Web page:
Instruct students to put their narrative outline into prose form and impose a strict limit of one paragraph per scene. This forces the students to telescope their reading and to begin choosing what are the essential elements and moments. Again, it is crucial that you urge the students to employ absolute, clinical objectivity in this process. At this point you will be shocked that despite similarities among your students, radically different readings of scenes begin to emerge.

EXERCISE 3: The Interpretative Phase 1: The Fable Sentence

Now ask the students to describe in one sentence and only one sentence what they believe is the central issue in the play (or scene). Encourage the students to be as opinionated, loaded, and pointed in this sentence as they choose. To assist them in this creative and imaginative process instruct them to begin the sentence with "Once upon a time ......


"Once upon a time there was an ineffectual and weak leader who gave up his office and secretly went among his people and, after witnessing his lieutenant's abuse of power, learned to be an effective leader."


"Once upon a time there was a young, naive woman who was sexually repressed but after undergoing a series of trials grew to maturity and self-awareness and consequently was able to have a fulfilling relationship with a man."


"Once upon a time there was a woman who had been socialized in a patriarchal society who after undergoing a series of trials learned to be an autonomous, independent, self-actualizing individual."


"Once upon a time in a mythical Vienna there was such a fear of carnal activity that it led to mass psychosis and caused the most immoral of acts."

Every student will produce at slightly different--sometimes radically different--interpretative sentence depending upon what strikes him or her as the central idea of the play. It is entirely proper for you to challenge the students at this point--not with a value judgement, but with a series of probing questions. Ask the students to justify their interpretations; to find specific textual support; and to articulate what the ramifications of such a choice would be upon a production. If the students cannot defend their points of view, then have them return to the drawing board and try again.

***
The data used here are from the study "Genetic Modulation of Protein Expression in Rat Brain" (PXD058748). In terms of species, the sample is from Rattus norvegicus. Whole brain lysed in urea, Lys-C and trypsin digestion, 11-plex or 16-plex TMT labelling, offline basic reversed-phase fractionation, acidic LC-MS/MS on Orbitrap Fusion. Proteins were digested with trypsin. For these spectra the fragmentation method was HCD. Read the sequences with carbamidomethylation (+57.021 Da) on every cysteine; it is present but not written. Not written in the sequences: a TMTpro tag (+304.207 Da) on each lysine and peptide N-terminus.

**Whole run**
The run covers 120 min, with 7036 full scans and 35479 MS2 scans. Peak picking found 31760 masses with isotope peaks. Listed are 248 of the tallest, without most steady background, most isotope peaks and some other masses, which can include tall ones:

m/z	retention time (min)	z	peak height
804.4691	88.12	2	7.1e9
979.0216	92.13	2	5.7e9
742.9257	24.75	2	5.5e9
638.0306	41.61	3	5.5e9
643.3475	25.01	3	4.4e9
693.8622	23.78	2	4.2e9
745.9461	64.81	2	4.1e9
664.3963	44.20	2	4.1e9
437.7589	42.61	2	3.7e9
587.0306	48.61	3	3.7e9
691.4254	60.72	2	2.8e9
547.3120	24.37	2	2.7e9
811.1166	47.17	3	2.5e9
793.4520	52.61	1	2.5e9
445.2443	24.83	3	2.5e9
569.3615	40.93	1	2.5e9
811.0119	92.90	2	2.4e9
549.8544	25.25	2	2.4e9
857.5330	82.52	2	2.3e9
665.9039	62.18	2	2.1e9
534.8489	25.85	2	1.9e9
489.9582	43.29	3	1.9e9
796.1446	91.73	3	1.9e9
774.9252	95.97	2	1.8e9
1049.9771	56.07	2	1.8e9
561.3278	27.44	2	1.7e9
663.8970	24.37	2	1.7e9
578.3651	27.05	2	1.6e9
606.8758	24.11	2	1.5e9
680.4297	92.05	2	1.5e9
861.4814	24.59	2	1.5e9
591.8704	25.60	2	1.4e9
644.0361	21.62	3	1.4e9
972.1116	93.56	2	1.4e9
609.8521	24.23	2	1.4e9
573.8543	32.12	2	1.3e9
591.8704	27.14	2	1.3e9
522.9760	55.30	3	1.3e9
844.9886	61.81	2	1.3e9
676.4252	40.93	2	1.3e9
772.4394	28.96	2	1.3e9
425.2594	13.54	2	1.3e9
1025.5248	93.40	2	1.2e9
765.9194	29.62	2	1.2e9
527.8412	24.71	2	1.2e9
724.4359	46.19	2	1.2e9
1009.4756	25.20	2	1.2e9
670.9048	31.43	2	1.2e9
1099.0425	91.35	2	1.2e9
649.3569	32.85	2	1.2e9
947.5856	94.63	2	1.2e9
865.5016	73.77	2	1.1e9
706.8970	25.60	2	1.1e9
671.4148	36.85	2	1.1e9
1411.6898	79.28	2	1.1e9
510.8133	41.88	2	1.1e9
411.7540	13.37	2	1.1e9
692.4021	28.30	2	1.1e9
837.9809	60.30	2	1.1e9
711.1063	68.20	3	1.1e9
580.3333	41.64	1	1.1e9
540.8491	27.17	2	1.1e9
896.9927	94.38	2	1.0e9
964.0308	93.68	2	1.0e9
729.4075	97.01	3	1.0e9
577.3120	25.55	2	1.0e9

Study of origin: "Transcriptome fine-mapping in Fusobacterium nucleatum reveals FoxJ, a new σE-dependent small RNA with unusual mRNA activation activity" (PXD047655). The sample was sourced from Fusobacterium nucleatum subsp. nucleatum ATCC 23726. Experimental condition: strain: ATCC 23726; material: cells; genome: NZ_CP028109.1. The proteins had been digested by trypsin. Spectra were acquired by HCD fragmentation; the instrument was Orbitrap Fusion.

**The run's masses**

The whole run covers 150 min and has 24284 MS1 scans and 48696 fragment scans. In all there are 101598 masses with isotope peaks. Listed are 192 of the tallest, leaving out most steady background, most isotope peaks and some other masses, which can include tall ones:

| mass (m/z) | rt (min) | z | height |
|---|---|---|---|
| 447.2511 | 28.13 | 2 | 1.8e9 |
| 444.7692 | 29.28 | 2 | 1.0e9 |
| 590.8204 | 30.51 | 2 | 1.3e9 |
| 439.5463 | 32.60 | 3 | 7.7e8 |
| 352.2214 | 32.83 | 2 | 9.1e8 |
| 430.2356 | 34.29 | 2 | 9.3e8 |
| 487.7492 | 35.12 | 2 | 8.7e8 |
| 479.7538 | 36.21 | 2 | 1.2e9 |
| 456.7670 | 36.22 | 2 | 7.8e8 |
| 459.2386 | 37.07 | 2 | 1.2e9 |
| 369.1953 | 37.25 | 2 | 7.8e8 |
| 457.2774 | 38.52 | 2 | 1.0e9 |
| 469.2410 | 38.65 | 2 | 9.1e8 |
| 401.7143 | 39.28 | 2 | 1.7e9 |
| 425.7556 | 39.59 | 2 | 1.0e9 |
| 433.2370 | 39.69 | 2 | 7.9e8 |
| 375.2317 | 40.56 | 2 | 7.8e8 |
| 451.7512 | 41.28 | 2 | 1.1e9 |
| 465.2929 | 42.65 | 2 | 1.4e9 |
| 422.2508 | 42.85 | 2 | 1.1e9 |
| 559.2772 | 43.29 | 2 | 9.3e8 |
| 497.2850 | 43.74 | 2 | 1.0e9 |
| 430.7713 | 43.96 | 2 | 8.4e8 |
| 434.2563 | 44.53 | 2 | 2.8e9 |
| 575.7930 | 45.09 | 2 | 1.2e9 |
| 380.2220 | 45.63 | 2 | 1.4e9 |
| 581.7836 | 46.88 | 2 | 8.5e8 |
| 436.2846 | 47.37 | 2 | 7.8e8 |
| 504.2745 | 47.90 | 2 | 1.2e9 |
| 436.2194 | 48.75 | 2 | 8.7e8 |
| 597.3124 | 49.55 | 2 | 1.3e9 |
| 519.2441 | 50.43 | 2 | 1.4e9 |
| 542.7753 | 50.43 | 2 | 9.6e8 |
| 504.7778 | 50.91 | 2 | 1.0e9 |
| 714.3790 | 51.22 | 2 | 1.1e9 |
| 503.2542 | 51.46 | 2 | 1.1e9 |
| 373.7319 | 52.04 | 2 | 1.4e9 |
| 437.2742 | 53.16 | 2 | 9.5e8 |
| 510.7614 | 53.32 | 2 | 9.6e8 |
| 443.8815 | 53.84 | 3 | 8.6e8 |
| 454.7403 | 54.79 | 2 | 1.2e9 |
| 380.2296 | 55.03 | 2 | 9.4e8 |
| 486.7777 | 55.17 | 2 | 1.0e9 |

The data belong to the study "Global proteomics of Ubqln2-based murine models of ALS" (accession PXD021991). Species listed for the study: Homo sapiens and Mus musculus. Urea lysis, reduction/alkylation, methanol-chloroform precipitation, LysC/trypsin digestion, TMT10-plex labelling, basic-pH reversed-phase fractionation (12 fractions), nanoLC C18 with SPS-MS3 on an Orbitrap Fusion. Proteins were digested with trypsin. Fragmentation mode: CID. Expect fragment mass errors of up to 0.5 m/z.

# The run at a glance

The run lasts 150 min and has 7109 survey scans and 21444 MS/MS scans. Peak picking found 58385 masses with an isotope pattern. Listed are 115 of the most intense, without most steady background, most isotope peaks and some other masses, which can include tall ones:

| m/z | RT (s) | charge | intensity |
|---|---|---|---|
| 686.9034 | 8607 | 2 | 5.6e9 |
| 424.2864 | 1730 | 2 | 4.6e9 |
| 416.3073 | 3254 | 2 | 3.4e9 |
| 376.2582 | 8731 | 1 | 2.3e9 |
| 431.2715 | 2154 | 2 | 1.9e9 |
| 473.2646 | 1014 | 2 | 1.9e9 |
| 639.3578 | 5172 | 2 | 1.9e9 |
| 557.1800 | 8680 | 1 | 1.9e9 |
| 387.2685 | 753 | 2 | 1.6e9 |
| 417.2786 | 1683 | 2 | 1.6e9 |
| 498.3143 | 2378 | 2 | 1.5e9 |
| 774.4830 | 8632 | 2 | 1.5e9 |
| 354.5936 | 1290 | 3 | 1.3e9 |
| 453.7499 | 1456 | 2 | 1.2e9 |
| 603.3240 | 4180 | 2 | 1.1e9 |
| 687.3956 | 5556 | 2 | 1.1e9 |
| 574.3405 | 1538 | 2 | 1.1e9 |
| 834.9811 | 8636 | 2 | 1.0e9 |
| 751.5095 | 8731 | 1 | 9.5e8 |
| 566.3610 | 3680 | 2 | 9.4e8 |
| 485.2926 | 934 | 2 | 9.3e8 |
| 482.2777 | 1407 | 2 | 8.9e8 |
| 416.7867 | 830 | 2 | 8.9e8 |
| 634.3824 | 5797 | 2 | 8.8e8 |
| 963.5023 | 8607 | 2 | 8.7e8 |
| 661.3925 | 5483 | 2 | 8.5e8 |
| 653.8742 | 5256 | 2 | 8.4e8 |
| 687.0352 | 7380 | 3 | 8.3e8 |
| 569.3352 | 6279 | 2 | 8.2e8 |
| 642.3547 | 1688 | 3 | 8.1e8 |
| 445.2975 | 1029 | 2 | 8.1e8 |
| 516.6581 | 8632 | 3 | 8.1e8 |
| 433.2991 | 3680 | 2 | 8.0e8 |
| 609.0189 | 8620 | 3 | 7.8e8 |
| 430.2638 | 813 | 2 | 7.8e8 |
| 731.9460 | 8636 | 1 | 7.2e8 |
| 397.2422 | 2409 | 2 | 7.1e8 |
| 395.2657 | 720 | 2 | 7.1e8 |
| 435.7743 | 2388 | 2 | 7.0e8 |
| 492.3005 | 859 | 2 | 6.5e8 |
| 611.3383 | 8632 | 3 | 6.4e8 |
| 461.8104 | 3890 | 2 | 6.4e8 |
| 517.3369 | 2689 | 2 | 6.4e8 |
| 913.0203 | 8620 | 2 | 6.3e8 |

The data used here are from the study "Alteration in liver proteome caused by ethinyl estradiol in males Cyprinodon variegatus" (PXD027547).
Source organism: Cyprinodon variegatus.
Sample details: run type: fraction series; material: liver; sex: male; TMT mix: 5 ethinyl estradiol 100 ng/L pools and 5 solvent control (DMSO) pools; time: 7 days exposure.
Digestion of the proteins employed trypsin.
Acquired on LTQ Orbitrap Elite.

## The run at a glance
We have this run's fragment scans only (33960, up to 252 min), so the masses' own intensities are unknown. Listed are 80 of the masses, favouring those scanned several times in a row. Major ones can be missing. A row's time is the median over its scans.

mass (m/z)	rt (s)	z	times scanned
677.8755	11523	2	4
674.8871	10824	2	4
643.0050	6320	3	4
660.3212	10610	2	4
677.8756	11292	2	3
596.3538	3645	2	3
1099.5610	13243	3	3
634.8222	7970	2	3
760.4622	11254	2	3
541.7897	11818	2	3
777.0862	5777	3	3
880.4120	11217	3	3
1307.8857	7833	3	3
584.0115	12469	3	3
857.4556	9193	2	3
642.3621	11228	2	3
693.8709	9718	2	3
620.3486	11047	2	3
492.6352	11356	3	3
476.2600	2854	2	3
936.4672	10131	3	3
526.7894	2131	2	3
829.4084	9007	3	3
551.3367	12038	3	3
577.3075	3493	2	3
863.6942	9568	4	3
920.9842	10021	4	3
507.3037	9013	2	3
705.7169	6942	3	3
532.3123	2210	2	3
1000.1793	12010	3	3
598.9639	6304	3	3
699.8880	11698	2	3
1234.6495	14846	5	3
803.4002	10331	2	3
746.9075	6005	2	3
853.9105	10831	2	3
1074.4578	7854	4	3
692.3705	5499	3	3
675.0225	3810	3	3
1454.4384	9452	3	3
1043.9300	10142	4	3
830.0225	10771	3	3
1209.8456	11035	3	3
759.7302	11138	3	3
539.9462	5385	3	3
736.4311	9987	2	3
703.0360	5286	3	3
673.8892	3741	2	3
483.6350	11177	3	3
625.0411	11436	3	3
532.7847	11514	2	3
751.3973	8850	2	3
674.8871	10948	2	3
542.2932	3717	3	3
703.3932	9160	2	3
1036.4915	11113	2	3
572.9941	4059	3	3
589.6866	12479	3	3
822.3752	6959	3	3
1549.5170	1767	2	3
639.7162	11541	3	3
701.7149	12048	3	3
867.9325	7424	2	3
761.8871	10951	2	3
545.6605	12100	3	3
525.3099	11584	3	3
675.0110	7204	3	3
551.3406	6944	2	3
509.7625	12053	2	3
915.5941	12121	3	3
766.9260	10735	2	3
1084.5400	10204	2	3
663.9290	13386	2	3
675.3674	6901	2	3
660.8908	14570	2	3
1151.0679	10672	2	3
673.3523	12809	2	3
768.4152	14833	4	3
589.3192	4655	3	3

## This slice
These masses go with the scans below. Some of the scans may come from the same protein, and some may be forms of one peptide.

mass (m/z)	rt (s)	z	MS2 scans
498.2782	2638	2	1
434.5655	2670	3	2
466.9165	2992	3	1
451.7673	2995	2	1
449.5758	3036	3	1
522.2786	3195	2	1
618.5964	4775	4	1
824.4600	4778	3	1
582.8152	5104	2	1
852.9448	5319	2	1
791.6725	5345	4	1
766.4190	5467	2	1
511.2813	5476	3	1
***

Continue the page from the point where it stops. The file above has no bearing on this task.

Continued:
EXERCISE 4: The Interpretative Phase 2: The Fable Statement

Now have each student pull out his or her narrative summation and rewrite it through the prism of the fable sentence. Encourage strong, bold, declarative statements. Insist upon an absolute limit of one page for the entire play. This reading of the play is a concept. All directorial decisions--set, costume, characterization, music, etc. will be made to illuminate this reading of the play to an audience.

EXERCISE 5: The Design Concept 1: Eclectic vs. Specific

Where and when is Vienna? Ask students to locate the play in a specific time and place that illuminates their concept. Encourage them to look for parallels, and resonances with particular periods and styles. What happens if: … The play is set in 1603, Vienna … 1703, Vienna … 1803, Vienna … 1903, Vienna … Contemporary, Vienna … What happens if we combine elements of each?

EXERCISE 6: Design Concept 2: The Unifying Image or Structure

Another approach to arriving at a design concept is to use a central, unifying visual image. This image should proceed directly from the director's reading of the text. An example of this was found in Adrian Noble's production of Measure (1983) where the stage was dominated by a large mirror. Noble's production emphasized the falsity of appearances and the general lack of self reflection among the various characters. The mirror was situated in such a way that the audience saw their own reflection with the actors in between. This was a strong design statement that illuminated and furthered the director's reading of the play.